college graduation rates

The University of Central Missouri is taking aggressive steps designed to boost the number of students graduating in four years.

The Warrensburg school will require most incoming freshman to live in residence halls for two years, add academic advisers and encourage students to pick majors earlier. It also will offer tuition breaks for seniors who've taken full class loads their first three years.

The school has dubbed the effort the Learning to a Greater Degree Contract. The changes will take effect this fall.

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The Missouri Department of Higher Education recently received $500,000 grant from the Lumina Foundation to increase the number of Associate’s Degree recipients in the state.

Thanks to a new initiative from five foundations and 12 states, more students might be able to receive a degree through the process of  “reverse transfer.” This happens when a student has enough credits for an Associate’s Degree from a two-year college, but for some reason didn’t finish.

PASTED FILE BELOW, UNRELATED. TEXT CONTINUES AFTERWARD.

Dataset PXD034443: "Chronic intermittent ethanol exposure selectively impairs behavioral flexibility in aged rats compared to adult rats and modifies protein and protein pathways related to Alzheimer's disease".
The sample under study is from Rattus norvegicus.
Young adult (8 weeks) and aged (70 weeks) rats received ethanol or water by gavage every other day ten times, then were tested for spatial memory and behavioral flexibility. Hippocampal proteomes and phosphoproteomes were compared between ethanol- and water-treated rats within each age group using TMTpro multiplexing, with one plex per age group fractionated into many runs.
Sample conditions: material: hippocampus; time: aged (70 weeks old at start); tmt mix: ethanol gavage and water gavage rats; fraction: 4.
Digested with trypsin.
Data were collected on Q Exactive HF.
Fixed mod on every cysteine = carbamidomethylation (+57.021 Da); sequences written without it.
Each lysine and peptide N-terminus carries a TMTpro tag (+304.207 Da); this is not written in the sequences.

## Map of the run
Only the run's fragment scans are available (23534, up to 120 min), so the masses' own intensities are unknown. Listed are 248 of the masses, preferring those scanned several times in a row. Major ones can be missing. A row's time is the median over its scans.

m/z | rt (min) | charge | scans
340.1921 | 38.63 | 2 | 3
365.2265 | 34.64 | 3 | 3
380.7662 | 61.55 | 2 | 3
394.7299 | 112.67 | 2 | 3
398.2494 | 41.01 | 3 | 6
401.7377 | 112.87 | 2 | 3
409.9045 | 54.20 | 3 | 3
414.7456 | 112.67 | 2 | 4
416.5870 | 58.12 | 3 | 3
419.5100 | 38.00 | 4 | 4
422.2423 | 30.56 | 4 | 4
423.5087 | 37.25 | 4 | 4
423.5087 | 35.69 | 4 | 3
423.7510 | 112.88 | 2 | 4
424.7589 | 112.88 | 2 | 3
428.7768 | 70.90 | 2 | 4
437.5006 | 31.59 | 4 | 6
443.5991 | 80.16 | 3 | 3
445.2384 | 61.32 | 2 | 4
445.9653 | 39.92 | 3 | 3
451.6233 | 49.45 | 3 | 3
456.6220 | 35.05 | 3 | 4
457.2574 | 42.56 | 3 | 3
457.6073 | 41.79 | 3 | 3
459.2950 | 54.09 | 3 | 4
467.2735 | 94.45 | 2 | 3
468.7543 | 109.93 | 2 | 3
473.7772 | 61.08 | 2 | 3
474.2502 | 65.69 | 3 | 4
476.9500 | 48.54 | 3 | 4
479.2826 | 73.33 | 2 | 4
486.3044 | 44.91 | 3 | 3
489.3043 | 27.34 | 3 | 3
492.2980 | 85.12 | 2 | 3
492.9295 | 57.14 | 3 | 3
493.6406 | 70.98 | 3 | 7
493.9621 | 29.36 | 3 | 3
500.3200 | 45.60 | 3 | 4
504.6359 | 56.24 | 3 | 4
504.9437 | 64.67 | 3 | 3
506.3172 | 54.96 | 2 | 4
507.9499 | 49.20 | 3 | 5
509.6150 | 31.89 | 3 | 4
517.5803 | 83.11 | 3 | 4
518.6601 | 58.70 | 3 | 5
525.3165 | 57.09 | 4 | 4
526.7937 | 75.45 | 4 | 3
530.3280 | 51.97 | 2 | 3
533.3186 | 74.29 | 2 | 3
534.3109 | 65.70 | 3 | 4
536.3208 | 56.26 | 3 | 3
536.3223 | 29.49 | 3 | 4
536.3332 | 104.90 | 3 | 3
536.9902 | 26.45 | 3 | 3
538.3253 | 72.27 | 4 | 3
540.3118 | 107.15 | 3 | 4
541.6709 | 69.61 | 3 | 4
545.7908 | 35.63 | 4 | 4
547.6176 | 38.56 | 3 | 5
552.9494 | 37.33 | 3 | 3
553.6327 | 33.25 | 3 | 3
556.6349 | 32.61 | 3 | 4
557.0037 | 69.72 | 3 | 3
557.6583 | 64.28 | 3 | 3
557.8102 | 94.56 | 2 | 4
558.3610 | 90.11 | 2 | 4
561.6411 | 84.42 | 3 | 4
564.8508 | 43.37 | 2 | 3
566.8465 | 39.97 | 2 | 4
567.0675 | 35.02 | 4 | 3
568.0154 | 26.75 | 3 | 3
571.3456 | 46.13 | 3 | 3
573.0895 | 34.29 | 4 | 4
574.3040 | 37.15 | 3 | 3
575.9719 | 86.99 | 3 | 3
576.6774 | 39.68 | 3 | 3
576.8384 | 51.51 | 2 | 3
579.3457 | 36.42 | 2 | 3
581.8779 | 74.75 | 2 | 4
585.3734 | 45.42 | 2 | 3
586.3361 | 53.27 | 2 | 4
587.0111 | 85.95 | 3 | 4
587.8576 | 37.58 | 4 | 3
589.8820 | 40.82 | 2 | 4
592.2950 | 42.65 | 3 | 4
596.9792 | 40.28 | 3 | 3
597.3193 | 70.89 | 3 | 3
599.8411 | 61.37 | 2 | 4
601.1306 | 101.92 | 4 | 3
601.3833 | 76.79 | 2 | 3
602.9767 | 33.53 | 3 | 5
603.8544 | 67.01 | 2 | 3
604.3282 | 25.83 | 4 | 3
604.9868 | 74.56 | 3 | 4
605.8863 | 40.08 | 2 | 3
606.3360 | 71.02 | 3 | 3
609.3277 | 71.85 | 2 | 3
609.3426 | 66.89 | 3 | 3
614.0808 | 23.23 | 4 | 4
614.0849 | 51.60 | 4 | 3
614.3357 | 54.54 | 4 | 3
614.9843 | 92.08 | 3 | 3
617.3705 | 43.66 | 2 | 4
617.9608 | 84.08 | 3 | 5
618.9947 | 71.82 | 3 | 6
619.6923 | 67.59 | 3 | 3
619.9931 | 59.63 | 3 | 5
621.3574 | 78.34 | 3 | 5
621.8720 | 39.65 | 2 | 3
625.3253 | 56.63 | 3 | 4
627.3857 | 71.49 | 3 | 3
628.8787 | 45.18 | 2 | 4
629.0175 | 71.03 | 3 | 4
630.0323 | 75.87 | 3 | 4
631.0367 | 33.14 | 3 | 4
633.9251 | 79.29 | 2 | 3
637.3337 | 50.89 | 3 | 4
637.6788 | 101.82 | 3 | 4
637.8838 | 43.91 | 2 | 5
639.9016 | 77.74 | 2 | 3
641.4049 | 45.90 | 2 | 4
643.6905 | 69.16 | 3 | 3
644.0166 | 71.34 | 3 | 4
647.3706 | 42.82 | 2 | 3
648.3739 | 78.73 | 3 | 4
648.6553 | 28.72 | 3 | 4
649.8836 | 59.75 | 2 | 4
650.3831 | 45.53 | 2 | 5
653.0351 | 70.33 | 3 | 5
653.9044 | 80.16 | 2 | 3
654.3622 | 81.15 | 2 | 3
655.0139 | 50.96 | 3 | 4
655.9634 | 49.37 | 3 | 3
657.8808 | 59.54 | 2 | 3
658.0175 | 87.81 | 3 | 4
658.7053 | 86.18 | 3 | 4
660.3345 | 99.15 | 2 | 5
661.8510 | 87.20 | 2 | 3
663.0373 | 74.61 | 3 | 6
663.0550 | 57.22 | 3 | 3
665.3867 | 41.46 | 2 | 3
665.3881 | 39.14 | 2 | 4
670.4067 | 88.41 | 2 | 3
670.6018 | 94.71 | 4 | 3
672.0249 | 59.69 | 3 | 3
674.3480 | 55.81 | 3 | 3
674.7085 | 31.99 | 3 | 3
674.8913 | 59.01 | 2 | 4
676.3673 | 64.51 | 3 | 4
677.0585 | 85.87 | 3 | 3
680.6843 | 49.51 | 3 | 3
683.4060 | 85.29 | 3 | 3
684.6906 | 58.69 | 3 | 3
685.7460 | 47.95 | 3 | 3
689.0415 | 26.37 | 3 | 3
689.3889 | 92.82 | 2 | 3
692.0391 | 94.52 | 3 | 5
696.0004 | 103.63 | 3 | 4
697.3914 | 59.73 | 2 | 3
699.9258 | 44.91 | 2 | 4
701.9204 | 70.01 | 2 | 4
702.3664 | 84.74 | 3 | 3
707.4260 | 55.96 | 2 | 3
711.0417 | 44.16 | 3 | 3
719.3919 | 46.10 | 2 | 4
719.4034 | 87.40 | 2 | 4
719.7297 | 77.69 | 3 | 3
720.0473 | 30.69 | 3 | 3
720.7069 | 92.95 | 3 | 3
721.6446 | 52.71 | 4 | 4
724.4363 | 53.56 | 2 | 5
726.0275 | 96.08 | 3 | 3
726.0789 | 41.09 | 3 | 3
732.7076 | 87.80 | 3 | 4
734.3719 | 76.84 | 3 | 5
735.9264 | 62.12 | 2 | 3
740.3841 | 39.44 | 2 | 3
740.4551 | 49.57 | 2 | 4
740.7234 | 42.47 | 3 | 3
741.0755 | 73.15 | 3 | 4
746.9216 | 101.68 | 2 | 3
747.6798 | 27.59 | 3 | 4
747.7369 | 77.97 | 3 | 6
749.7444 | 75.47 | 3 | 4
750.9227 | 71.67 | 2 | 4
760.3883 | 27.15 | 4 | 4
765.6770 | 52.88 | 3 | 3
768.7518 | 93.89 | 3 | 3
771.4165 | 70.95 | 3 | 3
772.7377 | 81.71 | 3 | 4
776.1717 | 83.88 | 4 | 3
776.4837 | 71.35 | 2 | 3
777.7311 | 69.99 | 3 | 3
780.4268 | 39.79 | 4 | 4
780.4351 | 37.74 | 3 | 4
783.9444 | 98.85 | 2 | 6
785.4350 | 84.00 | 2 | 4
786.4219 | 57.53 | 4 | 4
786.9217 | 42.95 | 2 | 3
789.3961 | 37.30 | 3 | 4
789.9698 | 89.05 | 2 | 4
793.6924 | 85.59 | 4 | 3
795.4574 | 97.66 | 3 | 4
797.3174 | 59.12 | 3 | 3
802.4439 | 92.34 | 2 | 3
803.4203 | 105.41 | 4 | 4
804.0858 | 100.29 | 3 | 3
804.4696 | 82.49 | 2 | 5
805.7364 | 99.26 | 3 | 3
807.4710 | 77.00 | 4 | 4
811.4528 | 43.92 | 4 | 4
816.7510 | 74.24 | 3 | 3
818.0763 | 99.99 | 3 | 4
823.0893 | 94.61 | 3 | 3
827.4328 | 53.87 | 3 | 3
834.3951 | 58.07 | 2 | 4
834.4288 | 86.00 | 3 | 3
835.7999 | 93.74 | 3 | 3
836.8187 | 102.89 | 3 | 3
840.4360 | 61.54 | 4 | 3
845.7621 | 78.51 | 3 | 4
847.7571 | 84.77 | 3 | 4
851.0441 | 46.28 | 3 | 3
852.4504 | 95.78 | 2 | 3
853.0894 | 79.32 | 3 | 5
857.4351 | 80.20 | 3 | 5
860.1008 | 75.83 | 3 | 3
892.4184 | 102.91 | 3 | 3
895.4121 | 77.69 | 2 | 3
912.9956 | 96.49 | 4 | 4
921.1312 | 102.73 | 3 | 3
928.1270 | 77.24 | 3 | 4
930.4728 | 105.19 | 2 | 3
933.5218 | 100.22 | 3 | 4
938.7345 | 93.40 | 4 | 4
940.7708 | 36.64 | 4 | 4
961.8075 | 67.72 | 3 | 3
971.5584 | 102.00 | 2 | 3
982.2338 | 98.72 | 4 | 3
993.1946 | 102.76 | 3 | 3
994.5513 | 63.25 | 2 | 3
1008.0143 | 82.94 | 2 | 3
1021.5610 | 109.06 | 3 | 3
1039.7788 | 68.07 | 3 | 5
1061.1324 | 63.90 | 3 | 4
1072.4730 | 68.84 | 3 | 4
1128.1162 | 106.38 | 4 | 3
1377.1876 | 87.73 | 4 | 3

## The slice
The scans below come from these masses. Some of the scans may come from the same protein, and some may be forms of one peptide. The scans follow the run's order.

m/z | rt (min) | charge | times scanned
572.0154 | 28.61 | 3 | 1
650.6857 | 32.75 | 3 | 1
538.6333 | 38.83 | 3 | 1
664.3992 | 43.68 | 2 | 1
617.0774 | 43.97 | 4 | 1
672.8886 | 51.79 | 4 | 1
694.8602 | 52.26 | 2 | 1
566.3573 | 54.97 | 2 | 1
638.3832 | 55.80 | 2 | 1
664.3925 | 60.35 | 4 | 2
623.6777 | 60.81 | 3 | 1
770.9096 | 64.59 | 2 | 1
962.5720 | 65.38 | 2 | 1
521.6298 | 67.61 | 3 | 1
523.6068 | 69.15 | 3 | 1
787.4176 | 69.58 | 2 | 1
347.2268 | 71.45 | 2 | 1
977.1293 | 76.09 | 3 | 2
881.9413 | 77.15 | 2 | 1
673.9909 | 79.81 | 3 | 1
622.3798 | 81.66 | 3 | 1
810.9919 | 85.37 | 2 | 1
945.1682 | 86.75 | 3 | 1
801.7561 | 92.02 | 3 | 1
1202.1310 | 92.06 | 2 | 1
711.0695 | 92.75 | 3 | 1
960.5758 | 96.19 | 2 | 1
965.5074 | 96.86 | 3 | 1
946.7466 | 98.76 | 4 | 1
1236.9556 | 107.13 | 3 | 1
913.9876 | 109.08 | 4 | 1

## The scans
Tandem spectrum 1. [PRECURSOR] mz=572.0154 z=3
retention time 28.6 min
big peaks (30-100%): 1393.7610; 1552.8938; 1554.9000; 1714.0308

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Nearly 500 universities across the country, including MU, have signed on to an initiative to increase the number of college graduates in the United States by 2025.

Peter McPherson is the CEO of the Association of Public and Land-Grant Universities, one of the organizations involved with an initiative to ensure that 60 percent of adults have a college degree by 2025. He says schools, including MU, were involved in determining the goals of the initiative.